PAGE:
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We are all well aware of the fact that the pandemic has severely affected economic growth over the last one year. Vulnerable businesses have had to shut down, unemployment has gone up, and consumer demand has decreased. This is a mere snapshot of events. A complex global economy like the one that currently exists is only able to function because of a number of different pieces that come together which then ensure that operations run smoothly. These pieces often go unnoticed because they operate in the background, and are by themselves not all that very glamorous. We are alluding to, of course, the logistics industry.

Demand and Costs

Logistics form the backbone of globalization. The primary mode of transport for goods across the world is shipping, because it is still the cheapest option. The large containers that we see carry within them any and all kinds of goods, from LED TVs to sports equipment to cooking utensils and so on. The pandemic has brought a serious halt to operations within shipping due to the shortage of workers. What this means is that the number of ships that would be sailing has decreased due to a shortage of sailors, and of the ones that are at sea, many are stuck in floating traffic jams due to the shortage of dockworkers. There aren’t enough people to help unload, and there aren’t enough truck drivers to then transport the goods to their final locations.

While consumer demand has gone down, it is still higher than the availability of shipping containers in the world at this moment in time. This means that there are a number of businesses across the globe struggling to execute orders and as such finding it difficult to stay open. Rice exporters in Thailand, Vietnam, and Cambodia are being forced to forego shipments to North America. Due to the shortage of vessels, shipping companies have decided to concentrate on the most popular routes which are the ones that link North America and Europe to Asia. A number of ships that transported masks to South America and Africa during the early weeks of the pandemic are still stuck there as a result.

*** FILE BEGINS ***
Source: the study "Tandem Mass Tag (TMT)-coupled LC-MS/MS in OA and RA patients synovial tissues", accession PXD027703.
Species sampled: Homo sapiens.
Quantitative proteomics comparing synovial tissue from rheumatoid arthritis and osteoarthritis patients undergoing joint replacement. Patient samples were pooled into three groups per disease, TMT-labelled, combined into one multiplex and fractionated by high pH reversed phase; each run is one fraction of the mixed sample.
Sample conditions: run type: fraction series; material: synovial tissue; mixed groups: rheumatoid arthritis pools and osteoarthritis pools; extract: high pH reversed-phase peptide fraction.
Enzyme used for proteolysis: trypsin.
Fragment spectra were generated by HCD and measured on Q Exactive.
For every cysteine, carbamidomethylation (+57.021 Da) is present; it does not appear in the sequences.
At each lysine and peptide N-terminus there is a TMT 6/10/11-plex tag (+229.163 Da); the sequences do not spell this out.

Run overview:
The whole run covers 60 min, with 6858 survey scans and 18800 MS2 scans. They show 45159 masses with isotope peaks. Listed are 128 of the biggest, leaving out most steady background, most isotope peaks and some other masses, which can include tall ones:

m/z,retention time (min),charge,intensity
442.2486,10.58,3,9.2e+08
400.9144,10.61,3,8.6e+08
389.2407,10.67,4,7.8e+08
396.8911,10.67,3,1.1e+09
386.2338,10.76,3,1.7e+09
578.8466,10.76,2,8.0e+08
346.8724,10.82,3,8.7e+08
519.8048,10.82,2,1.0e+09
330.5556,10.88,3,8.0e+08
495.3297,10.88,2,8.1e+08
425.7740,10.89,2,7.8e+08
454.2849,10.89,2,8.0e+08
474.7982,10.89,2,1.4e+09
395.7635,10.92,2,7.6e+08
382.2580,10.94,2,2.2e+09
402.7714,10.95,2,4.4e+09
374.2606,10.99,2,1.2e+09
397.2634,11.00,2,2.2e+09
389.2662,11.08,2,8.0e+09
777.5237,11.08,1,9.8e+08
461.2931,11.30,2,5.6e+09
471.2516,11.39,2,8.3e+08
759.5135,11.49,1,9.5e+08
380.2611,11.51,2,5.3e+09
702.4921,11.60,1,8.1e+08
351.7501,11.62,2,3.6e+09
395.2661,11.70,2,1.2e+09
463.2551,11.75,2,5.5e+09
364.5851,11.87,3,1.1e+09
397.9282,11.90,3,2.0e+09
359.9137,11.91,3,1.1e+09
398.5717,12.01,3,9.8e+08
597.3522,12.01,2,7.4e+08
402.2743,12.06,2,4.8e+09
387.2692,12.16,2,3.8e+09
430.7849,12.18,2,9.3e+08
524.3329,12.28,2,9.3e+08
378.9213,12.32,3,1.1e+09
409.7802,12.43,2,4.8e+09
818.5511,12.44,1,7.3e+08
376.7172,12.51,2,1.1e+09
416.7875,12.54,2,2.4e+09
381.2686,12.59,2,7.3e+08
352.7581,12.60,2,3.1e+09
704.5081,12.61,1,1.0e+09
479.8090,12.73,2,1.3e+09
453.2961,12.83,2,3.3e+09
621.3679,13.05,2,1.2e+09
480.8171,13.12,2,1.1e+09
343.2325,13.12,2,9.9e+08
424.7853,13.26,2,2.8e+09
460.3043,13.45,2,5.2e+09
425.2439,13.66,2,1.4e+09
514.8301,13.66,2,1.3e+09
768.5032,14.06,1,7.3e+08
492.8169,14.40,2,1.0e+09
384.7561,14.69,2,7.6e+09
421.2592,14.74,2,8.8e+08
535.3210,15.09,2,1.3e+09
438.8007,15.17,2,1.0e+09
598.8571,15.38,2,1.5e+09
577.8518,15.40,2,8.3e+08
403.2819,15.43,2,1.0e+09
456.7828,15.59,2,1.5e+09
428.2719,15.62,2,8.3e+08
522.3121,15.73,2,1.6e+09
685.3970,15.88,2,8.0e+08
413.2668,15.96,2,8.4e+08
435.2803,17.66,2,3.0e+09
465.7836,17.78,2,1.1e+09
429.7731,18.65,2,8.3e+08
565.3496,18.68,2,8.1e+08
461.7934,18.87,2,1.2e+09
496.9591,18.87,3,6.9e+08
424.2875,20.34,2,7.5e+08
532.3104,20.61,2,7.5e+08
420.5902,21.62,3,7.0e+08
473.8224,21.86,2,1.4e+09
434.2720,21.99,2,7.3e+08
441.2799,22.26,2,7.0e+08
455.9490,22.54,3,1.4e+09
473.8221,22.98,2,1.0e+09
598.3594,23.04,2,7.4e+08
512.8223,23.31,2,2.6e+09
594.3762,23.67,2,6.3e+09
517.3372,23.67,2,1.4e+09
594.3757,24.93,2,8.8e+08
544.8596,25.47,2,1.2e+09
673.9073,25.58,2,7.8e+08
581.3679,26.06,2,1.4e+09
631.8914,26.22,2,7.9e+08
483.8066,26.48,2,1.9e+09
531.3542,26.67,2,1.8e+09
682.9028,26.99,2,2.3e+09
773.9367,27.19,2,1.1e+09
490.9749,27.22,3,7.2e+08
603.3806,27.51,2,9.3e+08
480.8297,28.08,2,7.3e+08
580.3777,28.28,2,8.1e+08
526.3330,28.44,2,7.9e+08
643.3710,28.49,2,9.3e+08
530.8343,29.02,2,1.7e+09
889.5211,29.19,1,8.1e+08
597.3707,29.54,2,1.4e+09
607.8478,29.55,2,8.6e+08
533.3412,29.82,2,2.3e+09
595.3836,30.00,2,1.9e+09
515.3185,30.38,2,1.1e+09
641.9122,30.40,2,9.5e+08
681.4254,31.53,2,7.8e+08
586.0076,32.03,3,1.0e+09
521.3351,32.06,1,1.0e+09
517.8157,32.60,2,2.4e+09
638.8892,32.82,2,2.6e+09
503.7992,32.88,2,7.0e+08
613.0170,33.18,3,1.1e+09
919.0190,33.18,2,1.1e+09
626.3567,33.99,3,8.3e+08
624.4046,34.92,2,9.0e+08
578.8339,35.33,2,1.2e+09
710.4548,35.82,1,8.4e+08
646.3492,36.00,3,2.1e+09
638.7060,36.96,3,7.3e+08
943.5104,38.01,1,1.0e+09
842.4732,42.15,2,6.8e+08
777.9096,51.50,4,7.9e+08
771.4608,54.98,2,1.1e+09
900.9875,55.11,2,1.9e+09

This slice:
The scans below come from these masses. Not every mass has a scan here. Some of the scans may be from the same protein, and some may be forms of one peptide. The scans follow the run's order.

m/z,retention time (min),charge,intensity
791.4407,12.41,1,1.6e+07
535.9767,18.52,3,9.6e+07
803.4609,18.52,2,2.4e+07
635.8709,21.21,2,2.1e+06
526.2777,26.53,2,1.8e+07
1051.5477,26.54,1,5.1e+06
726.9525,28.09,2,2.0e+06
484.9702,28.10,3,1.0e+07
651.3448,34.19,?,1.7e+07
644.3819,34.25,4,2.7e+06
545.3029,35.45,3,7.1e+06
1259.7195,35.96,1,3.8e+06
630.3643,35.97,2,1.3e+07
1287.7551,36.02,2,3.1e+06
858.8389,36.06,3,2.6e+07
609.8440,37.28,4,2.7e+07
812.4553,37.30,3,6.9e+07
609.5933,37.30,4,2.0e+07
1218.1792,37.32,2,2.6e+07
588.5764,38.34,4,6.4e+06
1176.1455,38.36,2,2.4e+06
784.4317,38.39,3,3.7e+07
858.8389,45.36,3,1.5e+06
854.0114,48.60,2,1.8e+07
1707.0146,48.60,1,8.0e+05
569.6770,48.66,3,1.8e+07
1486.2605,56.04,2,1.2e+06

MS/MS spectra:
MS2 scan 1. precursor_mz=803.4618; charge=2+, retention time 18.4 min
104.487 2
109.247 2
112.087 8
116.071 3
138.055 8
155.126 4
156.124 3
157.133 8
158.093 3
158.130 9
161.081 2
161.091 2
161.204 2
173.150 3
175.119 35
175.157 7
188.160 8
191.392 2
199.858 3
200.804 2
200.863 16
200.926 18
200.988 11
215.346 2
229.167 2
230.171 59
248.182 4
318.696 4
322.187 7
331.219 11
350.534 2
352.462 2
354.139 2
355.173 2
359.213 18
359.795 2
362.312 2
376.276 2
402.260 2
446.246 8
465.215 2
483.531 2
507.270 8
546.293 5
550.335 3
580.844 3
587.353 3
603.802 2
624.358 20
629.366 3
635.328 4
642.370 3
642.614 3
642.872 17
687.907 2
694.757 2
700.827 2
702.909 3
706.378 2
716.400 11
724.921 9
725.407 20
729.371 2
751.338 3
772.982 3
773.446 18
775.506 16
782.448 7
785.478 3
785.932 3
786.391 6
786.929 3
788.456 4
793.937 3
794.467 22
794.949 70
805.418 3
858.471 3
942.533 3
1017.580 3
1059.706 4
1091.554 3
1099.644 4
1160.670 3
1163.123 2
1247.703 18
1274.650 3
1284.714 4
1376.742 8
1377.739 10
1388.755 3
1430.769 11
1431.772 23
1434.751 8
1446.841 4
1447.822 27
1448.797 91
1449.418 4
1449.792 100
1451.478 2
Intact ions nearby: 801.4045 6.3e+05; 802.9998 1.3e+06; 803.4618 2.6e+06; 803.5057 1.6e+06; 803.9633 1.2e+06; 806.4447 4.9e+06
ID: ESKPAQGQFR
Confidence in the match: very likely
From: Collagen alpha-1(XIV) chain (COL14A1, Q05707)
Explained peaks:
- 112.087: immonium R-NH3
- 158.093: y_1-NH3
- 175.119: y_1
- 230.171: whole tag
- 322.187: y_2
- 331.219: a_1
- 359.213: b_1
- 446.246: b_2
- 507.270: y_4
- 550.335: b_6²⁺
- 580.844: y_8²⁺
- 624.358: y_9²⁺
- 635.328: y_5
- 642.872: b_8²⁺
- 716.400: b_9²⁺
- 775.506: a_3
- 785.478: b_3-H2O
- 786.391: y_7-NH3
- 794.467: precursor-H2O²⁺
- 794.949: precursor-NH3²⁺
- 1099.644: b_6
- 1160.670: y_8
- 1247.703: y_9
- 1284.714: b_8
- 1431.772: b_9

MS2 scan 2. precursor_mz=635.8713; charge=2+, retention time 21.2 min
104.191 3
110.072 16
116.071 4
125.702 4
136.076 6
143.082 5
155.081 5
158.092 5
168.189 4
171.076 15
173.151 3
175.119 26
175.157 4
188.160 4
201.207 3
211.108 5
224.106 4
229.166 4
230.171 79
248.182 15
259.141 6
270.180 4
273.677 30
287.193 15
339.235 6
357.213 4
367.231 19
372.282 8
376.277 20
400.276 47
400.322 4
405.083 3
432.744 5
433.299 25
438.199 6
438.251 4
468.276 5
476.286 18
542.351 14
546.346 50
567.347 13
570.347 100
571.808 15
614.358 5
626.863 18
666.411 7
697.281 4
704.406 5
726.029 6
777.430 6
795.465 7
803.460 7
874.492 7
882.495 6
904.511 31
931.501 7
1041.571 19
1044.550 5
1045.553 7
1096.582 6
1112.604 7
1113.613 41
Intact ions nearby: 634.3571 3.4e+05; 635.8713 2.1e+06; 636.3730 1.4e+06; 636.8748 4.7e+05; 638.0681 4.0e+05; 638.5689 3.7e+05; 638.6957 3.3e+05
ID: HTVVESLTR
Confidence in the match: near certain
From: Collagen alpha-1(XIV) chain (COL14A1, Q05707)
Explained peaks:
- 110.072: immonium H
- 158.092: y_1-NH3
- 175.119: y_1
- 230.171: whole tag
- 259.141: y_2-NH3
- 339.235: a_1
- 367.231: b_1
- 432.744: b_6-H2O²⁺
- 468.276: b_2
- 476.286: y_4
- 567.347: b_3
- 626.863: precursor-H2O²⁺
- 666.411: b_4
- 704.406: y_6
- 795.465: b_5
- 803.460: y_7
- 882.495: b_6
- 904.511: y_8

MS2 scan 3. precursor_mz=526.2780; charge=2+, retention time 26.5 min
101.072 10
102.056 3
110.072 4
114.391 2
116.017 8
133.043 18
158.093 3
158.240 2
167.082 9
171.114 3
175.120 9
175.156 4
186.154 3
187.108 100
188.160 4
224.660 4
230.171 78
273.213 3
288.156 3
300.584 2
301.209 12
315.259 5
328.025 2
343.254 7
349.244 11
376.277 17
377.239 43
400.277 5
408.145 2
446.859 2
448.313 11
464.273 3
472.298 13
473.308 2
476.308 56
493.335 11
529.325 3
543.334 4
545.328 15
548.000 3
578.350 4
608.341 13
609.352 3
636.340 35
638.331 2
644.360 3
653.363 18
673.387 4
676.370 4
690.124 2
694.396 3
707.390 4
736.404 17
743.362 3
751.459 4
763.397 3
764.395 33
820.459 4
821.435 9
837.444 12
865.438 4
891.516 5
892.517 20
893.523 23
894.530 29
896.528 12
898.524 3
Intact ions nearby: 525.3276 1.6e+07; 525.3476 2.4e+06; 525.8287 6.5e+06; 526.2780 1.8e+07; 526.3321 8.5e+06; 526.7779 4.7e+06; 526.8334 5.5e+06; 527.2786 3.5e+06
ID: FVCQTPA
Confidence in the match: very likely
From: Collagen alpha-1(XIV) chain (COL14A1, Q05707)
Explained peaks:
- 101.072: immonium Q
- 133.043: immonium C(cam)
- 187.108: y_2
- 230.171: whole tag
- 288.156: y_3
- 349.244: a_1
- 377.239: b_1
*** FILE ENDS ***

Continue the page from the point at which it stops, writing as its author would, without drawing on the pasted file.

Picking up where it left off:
With fewer ships to transport goods, the costs associated with doing so will naturally go up. As a consequence, the prices that consumers will have to pay in the end also increases. So the grains and soybeans that are being transported from North America will cost more for the Asians who are the target customers. Scoular is one of the largest agricultural exporters from the US, and they generally load their grain and soybeans into containers at places like Chicago and Kansas City, from where the goods are transported by rail to ports near the Pacific.

In Asia, the prices that people are paying for containers are higher, so shipping companies oftentimes do not even wait for the containers loaded by Scoular to reach them and simply head back from California across the Pacific and back to Asia, leaving Scoular to deal with the problem. They then have to redo their customs forms because they now have to find a different vessel to transport the goods which causes a further delay by itself.

One company based in New York manufacturers goods such as umbrellas, bags, and ceramics in factories in China. It used to pay about $2500 per shipment but that price has now gone up to between $6000 and $7000. They also find themselves waiting up to 90 days to just confirm a container on a ship for their goods. The shipping companies themselves, however, are doing quite well despite all that is going on. Maersk, a Danish shipping company which is one of the largest in the world made more than $2.7 billion in pretax earnings during the last three months of 2020.

Governments have taken notice and have started to act. The Government of India has instructed the Indian Railways to transport empty boxes from ports to inland depots like Delhi for free. It is also offering a discount of 25% for moving empty containers along certain routes, and is currently discussing whether this offer should be extended beyond March.

The South Koreans have deployed nine extra ships along the Trans-Pacific route to help its local exporters and the Chinese have converted at least one freshly built paper and pulp carrier to transport containers. The UTLC Eurasian Rail Alliance, formed by the railways of Russia, Kazakhstan, and Belarus, has also reduced its tariffs for transporting empty containers between Europe and China in an effort to increase the number of containers to be loaded in China.

This sort of government intervention seems only possible in Asia where States have a greater involvement in shipping due to their direct equity holdings in the companies, ports, shipyards, and so on. It is also coinciding with the rebound of exports that we have recently seen, especially here in India. This is in spite of the fact that there continue to be floating traffic jams at the ports of Los Angeles, Long Beach, New York, etc.

Experts believe that the best way out of this is to quickly and effectively administer vaccines. This will increase labour capacity which will in turn increase the number of ships at sail, along with the efficiency of unloading these ships at the various docks. Vaccination programs are well under way in countries like India, the US, China, and many others, but until then businesses will continue to suffer. How many can hold out in the meantime remains to be seen.

For feedback, comments and views write to pavan@bclindia.in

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